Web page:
Both of us were considered “up-and-comers.” We were close in age, and even among well-meaning men who love the Lord, competition can crop up subtly.
There’s an old saying, “Familiarity breeds contempt.” I don’t know who coined the phrase or what the circumstances were, but they were wrong for the most part — at least with regards to leadership.
From nearly entry vantage point of church leadership, I’ve found familiarity to be an asset.
There are many good races, but only one matters most.
It doesn’t matter if you win a race if it’s the wrong race. We can’t declare ourselves winners of a marathon for winning a boat race.
It’s winning. It’s just winning at the wrong thing.
Which is a form of losing.
Calm is the “unicorn” of virtues in a world gone mad.
all-is-calmSomewhere along the line, it became cool to be loud and bitter.
It became an expectation that, for us to change the world (our job, apparently), we had to become social activists. Not the good kind — the Rosa Parks type of social activist. I mean the other kind. The abrasive, snarky, shaming, Jesus-juking, share-button-hitting, constantly outraged kind of social activists.
There are certain ministry roles have more conflict between them than others. Senior Pastors and Youth Pastors, Church Administrators and Youth Ministers, for example. There is also sometimes significant tension between the Worship Leader and the one preaching Sunday. This is obviously not the case in every church, but it is in many churches.
I’ve consulted with dozens of churches formally, and perhaps hundreds informally. However, many churches never evaluate their ministry with any rigor.
The reason, these churches say, is because they don’t see the need for the effort, expense and potentially difficult season (emotionally) inaugurated by bringing in someone from the outside or going through an evaluation process. In my experience, those who refuse to evaluate themselves are either trying to avoid seeing empirically what they already know to be true through experience (painful), or are deferring pain in hopes it can be avoided by grasping for quick-fix solutions in the present (“We got this”).
Such mindsets betray feelings of, We could fix this if we really wanted to or really thought there was a problem. The words of the late Dr. Charles Siburt come to mind here: “Then why haven’t you?”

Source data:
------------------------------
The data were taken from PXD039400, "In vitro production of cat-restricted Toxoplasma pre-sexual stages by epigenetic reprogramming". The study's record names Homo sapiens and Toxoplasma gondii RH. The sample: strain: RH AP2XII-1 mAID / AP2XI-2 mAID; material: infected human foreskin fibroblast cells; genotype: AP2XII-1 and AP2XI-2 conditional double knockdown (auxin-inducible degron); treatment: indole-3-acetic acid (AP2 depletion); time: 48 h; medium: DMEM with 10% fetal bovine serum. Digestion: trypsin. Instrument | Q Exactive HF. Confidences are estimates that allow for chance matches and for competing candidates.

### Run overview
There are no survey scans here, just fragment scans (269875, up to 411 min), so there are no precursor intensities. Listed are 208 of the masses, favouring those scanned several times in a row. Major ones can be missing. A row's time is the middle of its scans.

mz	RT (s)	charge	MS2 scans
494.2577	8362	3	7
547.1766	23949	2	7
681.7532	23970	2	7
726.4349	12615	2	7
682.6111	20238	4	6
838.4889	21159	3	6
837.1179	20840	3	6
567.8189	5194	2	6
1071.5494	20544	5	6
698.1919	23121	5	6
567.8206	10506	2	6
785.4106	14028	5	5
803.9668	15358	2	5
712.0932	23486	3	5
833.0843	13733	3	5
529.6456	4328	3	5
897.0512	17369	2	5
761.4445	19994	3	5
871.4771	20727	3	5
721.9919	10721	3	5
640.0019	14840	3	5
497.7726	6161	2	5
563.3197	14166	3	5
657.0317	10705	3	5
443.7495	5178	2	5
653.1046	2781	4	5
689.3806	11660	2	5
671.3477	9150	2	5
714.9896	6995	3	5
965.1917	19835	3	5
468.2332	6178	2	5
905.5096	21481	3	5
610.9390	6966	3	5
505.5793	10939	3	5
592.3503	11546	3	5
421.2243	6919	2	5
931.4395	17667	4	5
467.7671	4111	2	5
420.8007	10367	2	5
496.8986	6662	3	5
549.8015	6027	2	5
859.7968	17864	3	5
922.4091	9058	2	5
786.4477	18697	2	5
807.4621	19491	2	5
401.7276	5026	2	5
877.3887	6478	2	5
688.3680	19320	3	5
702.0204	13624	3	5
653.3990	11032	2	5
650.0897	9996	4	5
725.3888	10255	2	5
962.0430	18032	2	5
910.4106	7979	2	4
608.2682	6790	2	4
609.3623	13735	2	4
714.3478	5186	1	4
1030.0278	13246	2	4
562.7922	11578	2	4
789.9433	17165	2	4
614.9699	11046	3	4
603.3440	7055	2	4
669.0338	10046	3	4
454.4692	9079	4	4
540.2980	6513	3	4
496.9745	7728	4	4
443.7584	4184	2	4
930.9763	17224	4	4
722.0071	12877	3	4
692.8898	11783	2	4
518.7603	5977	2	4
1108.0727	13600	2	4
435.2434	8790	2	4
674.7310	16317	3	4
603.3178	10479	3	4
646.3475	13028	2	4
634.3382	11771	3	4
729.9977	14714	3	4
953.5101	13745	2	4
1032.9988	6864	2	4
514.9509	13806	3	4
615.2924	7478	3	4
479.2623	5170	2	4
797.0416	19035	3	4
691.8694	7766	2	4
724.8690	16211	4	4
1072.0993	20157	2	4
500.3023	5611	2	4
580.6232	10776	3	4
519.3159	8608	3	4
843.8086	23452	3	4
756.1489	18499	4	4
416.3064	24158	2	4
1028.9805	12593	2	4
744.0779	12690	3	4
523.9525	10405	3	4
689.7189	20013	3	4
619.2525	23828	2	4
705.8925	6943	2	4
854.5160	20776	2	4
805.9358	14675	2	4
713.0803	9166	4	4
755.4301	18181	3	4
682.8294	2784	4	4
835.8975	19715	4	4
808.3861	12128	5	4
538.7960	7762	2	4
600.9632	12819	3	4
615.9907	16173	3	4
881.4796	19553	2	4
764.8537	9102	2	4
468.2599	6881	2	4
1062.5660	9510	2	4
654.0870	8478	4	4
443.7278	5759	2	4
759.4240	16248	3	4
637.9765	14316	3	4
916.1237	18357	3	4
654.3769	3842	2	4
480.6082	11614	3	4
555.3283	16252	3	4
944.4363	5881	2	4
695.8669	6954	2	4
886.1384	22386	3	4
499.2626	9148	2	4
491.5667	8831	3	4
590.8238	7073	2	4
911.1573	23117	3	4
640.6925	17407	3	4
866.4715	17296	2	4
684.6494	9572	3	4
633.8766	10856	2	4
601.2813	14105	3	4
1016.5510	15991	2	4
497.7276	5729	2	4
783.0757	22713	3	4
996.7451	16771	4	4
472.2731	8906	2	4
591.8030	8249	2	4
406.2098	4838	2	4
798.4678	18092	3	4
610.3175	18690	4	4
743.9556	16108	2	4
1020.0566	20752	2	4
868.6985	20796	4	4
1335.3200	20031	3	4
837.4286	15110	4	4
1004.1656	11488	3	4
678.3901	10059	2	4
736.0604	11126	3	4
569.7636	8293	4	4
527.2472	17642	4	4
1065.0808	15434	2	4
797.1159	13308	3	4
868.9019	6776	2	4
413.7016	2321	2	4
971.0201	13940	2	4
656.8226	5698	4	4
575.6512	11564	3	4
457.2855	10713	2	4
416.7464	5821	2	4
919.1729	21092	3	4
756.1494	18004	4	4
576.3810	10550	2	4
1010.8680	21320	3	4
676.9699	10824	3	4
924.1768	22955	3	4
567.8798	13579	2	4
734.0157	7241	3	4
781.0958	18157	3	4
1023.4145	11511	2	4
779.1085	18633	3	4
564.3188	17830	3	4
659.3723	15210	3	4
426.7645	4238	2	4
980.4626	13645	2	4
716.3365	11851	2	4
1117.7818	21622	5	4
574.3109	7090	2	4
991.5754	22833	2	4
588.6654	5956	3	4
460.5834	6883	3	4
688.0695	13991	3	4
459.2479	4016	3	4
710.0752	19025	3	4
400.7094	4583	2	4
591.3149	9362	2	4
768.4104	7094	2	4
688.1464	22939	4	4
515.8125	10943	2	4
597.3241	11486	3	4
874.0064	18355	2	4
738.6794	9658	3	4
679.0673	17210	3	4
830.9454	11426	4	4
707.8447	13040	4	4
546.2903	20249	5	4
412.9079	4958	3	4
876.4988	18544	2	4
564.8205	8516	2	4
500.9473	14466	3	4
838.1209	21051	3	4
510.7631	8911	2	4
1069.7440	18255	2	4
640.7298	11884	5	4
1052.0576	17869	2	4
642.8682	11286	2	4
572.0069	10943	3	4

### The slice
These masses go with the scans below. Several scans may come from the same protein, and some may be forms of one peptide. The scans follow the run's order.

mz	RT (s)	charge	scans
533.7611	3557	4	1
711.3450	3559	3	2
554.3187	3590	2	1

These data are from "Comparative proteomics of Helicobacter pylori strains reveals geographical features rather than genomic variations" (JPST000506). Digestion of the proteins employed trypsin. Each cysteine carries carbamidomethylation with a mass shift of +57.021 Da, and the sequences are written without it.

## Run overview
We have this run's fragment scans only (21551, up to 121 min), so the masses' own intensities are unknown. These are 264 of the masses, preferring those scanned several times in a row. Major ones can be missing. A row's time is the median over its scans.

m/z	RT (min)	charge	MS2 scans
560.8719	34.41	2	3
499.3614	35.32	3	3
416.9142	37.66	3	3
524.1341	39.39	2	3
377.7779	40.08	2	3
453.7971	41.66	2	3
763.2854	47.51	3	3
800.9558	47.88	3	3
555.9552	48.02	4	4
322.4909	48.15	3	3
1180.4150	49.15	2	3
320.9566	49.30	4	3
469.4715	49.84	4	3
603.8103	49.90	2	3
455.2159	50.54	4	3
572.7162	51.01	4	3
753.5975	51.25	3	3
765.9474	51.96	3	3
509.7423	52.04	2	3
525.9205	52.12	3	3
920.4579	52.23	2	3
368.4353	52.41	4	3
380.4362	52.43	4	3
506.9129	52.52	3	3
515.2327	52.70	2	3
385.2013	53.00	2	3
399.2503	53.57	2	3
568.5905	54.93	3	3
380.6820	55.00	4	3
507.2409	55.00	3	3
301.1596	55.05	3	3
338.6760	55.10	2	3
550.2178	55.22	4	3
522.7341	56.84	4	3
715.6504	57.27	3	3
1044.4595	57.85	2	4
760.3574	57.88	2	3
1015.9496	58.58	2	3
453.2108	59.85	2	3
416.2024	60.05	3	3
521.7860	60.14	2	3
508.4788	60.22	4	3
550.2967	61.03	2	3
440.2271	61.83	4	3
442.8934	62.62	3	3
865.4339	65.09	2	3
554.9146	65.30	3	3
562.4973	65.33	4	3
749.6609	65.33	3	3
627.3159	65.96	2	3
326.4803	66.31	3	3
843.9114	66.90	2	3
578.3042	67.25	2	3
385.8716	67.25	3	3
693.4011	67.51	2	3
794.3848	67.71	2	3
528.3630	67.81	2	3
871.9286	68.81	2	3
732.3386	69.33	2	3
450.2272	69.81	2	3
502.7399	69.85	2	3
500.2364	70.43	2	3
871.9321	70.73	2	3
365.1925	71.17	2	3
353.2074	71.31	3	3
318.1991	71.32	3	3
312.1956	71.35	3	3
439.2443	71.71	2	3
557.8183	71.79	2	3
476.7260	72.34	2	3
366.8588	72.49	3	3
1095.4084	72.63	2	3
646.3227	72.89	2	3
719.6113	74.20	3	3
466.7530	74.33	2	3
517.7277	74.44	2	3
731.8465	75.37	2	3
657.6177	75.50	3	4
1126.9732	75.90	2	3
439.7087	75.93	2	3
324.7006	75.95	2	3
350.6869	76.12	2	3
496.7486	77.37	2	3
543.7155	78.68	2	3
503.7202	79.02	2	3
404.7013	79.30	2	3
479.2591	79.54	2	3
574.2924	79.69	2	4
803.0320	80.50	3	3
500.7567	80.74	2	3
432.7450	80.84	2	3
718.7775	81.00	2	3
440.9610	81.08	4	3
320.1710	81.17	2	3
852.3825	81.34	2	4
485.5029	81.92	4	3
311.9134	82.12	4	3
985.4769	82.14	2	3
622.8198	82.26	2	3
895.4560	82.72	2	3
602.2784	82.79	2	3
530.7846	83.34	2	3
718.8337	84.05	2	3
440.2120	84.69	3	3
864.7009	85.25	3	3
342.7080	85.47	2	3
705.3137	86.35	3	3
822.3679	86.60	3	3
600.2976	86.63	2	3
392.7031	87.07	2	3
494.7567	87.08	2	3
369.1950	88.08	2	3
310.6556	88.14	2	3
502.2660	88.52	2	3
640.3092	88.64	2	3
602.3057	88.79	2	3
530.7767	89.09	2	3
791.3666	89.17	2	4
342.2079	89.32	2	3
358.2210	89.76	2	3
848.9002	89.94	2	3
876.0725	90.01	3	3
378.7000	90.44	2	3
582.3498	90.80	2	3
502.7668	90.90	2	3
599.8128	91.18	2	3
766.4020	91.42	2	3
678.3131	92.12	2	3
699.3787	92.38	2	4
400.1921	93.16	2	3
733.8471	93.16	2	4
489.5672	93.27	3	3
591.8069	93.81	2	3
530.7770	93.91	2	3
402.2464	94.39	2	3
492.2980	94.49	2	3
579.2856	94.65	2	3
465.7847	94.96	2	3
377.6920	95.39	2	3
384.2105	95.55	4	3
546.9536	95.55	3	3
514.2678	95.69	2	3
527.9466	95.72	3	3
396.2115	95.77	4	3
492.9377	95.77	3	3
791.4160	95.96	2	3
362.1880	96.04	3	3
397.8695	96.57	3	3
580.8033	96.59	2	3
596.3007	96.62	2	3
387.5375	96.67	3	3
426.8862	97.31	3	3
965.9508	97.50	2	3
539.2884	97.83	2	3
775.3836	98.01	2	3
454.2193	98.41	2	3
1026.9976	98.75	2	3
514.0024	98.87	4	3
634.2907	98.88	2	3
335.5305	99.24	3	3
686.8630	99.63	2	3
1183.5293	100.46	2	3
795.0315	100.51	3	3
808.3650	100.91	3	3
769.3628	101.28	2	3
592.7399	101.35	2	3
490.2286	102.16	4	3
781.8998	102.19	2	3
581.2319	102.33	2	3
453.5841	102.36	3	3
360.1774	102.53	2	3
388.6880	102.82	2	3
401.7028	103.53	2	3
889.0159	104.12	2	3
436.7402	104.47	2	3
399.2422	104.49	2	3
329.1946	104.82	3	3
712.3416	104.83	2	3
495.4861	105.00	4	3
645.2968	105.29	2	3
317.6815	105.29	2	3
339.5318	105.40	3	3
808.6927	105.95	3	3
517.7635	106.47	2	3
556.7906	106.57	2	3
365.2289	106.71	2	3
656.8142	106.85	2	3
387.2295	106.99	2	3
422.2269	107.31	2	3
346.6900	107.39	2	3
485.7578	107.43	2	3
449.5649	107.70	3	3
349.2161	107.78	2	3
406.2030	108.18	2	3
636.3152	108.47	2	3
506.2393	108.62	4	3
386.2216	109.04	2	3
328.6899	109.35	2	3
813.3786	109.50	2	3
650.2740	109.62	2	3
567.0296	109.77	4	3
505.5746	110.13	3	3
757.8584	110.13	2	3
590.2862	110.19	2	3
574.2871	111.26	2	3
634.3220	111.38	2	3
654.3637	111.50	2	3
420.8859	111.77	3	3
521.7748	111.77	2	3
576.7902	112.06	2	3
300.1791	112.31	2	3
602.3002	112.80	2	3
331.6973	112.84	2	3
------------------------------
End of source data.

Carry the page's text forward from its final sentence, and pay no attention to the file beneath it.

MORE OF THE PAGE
Everyone is buzzing over the new Pew Research study that suggests Millennials are continuing to leave Christianity for the ranks of the “nones” (the religiously unaffiliated). A closer look at the data shows the bulk of the slide has occurred within Mainline Christian denominations and Catholicism, with Evangelical Protestants essentially holding the fort. While the bulk of the study didn’t isolate Millennials, its implications aim toward them. This means of course, the obligatory freak-out among some Christians who are afraid we are losing the next generation.
Here are some brief thoughts of my own.
Pastors are unusually dependent on “the well.” All people are to one degree or another, but pastors are more dependent on “the well” than others — in part because they participate first-hand in helping replenish the wells of others. When we dry up, the results are felt by others.
If I asked you to tell me about your 2014, you’d likely tell me about the highlights — vacations you took, job changes, big things in the lives of your kids, and other things that stand out in your mind. But, that’s not what made the biggest difference in your life in 2014. Here’s what actually made the biggest difference: You ate. You slept. You drank water. That’s why you’re alive. That’s what sustained you and allowed all of the other things to happen. When any of those slipped, so did the rest of life. Try to enjoy your vacation without food, drink or sleep. Try to have breakthroughs at work or be a sunshiny presence at home. Eat, drink, sleep. Do those three things well and the rest of life happens. Fail to do them and life is worse — or life ends.
How can preachers make adjustments that better prepare them for the transition from one to multiple services? I’ve been a part of such a transition numerous times, and made the transition from two to three, and three to four. I’ve also had to make adjustments for seasons that included preaching live in multiple venues and multiple locations on Sundays. Each season required me to make adjustments — physically, personally and vocationally. While my experience is that the jump from two to three services requires the most adjusting — the jump from one to two services also requires substantial adjustments.
Here are some things I’ve found.